In the final third of the 19th century, Vienna was singing and carousing its way through its decades of crisis between two wars and two bankruptcies. A healthy relationship linked the convivial city, Europe's capital of music, to the Austrian village, the music of the palaces to the pubs of Grinzing. It also ensured a close bond between classical music and street serenades and the folk melodies flowing into the great metropolis. Operetta or ‘little opera' summed up this mélange of styles that quickly gained popularity with an audience receptive to stories with a bittersweet feel.
The cradle of the genre was Vienna, with the first successes coming in the form of Millöcker's Der Bettelstudent ("The Beggar Student”) and Gräfin Dubarry ("Countess Dubarry”). Then came the appearance of the ‘Waltz King', Johann Strauss Jr, who brought down the house with Der Zigeunerbaron ("The Gypsy Baron”) and Die Fledermaus ("The Bat”). Also considered outstanding composers of the ‘golden age' were Robert Stolz and Karl Zeller.
Operetta also attaches Hungarian names to this brilliant new era: those of Ferenc (Franz) Lehár and Imre (Emmerich) Kálmán. Lehár's Die lustige Witwe ("The Merry Widow”) provided Broadway with an entirely new theatrical concept. His Giuditta was received with thundering applause, with its 1934 première broadcast on the radio from - something that had been previously been practically unthinkable - the Wiener Staatsoper, whose director at the time, Clemens Krauss, included an operetta in the programme each year.
An incredible melodic richness and unbelievable skill with an extremely diverse range of styles were perhaps what differentiated Imre Kálmán, the ‘King of Operetta', from his contemporaries. His most frequently performed work is Die Csárdásfürstin ("The Csárdás Princess”), originally titled "Long Live Love”, while his most exciting and beloved work is Gräfin Mariza ("Countess Maritza”), with its gorgeous solos, intoxicating duets, exhilarating dances and a spectacular revue depicting the world of genuine Hungarian revelry. It includes the famous song Wenn es Abend wird - Grüß mir mein Wien aus, which is translated into English as "Vienna Mine” and into Hungarian, with some bias, as "Tell the women of Budapest that I adore them”.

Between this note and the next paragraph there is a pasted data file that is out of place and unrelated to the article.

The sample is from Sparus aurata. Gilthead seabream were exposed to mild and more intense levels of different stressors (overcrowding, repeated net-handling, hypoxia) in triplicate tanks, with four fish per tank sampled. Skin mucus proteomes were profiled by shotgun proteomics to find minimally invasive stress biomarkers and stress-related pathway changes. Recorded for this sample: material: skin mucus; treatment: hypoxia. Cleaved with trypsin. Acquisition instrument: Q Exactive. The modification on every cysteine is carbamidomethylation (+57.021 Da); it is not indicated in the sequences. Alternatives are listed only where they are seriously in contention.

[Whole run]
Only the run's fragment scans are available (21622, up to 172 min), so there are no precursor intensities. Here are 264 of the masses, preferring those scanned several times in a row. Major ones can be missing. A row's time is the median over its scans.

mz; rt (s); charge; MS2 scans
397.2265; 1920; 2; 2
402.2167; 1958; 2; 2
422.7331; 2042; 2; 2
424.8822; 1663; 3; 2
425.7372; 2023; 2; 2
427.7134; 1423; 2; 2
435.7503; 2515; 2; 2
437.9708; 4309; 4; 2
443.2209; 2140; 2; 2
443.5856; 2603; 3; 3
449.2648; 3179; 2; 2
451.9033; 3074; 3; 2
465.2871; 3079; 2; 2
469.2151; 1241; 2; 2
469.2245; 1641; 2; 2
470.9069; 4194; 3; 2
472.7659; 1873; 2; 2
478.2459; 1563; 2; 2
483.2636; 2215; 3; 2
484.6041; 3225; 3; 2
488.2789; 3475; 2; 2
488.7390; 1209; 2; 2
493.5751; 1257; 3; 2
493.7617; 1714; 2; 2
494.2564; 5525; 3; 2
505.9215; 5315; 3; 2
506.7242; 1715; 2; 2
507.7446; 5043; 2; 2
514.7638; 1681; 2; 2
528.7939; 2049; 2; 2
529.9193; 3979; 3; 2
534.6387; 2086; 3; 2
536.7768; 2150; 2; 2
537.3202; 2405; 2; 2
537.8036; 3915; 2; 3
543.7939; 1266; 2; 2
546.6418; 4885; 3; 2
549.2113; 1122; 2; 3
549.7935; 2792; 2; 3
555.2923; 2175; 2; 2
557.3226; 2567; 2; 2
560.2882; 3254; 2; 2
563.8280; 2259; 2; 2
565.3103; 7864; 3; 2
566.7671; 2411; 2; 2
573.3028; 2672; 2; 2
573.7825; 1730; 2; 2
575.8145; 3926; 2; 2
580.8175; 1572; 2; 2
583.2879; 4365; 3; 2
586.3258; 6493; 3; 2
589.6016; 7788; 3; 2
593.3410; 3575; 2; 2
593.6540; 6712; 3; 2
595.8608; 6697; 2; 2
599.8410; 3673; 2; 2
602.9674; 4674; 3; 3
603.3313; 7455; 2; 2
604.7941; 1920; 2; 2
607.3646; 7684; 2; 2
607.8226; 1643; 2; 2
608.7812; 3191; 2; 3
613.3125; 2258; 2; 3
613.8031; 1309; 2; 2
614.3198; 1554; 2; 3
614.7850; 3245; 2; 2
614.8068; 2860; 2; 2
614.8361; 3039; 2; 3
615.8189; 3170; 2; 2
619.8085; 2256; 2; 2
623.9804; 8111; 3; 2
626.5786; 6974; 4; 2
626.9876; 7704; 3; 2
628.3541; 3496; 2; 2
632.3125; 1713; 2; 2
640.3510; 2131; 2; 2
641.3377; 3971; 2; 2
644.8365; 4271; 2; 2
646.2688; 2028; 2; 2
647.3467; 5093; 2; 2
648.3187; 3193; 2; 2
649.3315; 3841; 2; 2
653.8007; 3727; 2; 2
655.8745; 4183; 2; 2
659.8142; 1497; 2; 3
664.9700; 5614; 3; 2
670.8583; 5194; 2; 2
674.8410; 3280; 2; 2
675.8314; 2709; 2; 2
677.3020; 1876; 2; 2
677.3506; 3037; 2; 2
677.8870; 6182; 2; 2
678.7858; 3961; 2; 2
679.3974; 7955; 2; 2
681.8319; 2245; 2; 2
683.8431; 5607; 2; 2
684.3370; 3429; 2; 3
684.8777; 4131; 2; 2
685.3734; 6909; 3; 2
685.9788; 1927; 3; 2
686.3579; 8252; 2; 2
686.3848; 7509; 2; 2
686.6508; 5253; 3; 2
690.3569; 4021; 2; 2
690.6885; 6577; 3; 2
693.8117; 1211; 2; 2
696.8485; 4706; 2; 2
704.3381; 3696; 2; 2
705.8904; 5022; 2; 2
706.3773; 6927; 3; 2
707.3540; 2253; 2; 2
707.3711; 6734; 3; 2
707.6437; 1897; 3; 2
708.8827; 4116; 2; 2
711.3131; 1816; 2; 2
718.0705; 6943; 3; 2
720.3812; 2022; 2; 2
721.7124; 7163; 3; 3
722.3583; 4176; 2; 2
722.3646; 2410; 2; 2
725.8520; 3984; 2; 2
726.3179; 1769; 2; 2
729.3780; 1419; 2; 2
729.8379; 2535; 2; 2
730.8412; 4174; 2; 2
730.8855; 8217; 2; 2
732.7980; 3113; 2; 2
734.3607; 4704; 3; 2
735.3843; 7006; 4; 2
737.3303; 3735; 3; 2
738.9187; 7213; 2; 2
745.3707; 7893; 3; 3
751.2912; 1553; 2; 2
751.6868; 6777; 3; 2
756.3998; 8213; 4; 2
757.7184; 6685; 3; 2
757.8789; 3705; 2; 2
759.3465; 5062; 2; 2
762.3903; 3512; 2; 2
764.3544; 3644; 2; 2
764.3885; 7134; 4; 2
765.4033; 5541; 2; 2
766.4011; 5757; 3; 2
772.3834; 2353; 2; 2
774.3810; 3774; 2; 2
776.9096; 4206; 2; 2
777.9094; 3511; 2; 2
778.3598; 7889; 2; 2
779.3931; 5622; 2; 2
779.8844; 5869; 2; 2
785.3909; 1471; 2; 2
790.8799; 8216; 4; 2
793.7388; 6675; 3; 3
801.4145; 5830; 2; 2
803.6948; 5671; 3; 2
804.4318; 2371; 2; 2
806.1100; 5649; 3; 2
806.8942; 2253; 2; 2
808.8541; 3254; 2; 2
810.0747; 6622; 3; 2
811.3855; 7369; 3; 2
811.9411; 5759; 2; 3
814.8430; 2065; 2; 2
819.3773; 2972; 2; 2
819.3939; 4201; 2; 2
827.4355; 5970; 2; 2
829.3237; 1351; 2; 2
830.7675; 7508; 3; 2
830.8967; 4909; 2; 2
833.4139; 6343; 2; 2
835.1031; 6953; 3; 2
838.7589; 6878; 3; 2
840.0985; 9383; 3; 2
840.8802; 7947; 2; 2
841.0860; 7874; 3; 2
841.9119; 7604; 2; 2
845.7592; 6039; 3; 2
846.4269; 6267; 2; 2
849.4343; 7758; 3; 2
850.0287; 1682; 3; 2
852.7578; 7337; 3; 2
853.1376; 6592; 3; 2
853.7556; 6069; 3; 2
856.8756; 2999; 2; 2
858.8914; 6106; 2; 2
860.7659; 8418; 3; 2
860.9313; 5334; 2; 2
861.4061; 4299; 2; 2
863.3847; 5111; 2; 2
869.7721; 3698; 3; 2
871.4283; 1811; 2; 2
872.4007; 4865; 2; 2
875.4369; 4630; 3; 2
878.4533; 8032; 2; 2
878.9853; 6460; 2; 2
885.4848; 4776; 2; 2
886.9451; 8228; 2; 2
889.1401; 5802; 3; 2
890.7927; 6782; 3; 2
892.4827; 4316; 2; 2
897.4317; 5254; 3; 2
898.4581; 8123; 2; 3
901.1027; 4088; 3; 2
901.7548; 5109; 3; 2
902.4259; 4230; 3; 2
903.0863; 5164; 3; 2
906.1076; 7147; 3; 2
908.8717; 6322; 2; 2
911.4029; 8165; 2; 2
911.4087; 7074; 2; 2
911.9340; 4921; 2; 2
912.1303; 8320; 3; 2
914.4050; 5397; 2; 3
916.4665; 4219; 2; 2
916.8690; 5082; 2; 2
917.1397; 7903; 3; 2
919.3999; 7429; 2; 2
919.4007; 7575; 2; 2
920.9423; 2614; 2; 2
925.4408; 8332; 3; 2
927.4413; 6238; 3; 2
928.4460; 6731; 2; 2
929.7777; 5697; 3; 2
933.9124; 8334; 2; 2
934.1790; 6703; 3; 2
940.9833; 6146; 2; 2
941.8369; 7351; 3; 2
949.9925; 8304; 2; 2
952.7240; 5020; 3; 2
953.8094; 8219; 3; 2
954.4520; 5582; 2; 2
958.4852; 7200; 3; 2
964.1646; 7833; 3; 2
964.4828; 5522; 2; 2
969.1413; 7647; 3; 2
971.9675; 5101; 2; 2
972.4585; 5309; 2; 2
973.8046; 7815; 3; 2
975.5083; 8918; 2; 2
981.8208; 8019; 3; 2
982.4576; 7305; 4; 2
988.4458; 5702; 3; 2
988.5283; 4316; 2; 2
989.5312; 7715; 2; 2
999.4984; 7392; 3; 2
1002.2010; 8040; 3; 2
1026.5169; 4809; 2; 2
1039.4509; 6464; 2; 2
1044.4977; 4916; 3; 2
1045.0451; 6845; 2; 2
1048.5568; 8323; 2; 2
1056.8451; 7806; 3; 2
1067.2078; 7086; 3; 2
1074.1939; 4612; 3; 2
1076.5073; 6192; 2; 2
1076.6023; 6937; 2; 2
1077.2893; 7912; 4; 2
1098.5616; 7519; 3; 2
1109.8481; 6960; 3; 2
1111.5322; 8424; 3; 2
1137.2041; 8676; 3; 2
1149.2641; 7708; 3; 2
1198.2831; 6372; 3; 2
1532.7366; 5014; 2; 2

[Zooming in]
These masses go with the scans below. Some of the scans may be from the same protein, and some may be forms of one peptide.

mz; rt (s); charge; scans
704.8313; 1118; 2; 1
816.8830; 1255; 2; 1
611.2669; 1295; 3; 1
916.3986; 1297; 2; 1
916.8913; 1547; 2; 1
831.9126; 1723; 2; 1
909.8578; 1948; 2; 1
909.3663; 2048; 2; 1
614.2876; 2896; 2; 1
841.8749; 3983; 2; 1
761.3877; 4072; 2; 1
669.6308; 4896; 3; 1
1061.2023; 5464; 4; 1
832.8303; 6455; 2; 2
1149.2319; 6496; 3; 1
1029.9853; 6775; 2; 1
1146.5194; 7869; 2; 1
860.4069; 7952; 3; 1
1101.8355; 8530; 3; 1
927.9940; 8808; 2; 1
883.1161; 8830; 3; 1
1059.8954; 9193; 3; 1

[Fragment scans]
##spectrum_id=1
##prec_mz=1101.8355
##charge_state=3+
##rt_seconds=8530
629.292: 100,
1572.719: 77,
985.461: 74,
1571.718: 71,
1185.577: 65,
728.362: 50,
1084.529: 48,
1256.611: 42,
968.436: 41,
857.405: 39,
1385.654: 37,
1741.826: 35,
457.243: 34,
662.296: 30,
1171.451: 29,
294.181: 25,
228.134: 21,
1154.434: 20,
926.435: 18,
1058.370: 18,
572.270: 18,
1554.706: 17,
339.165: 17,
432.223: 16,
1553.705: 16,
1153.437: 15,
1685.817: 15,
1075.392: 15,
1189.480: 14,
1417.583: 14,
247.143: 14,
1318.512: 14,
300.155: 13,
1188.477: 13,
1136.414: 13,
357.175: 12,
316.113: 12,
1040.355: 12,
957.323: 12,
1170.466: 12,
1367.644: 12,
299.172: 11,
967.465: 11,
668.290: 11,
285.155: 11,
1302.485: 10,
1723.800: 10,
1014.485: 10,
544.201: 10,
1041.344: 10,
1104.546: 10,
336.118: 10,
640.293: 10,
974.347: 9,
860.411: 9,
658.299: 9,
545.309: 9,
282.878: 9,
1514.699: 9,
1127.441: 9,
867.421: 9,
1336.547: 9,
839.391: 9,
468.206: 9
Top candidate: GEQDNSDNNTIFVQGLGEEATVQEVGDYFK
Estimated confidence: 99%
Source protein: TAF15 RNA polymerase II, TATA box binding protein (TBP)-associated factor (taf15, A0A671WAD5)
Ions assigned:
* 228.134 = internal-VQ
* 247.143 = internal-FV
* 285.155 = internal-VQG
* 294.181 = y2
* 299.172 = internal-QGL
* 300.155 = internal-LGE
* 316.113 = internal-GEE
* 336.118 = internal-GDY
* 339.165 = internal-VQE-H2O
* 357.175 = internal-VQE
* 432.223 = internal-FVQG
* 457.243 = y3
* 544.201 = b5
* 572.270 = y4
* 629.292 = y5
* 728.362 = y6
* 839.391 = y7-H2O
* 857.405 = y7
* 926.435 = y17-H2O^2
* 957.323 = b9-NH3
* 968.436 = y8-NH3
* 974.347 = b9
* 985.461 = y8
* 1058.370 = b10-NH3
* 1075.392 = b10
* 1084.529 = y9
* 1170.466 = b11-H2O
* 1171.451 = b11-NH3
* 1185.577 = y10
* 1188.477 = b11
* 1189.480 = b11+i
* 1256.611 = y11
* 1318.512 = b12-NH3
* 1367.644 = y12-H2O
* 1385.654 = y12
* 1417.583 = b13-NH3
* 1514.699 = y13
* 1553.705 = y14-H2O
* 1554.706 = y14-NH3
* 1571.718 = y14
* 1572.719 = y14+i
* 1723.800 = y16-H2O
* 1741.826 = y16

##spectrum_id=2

The works to be presented on the performance translated by Tamás Blum, Sándor Fischer, Andor Gábor, Zsolt Harsányi, Ernő Kulinyi, Adolf Mérei, Dóra Somogyi, János Erdődy
Presented by: Müpa Budapest
The Müpa Budapest underground garage gates will be operated by an automatic number plate recognition system. Parking is free of charge for visitors with tickets to any of our paid performances on that given day. The detailed parking policy of Müpa Budapest is available here.
Refreshments – Without the Queue
Thanks to our new catering service at the Átrium Snack Bar, you can forget about waiting in line during intermissions for some refreshments and get your order prepped especially for you by the time the intermission actually starts. Find out more about pre-ordering here.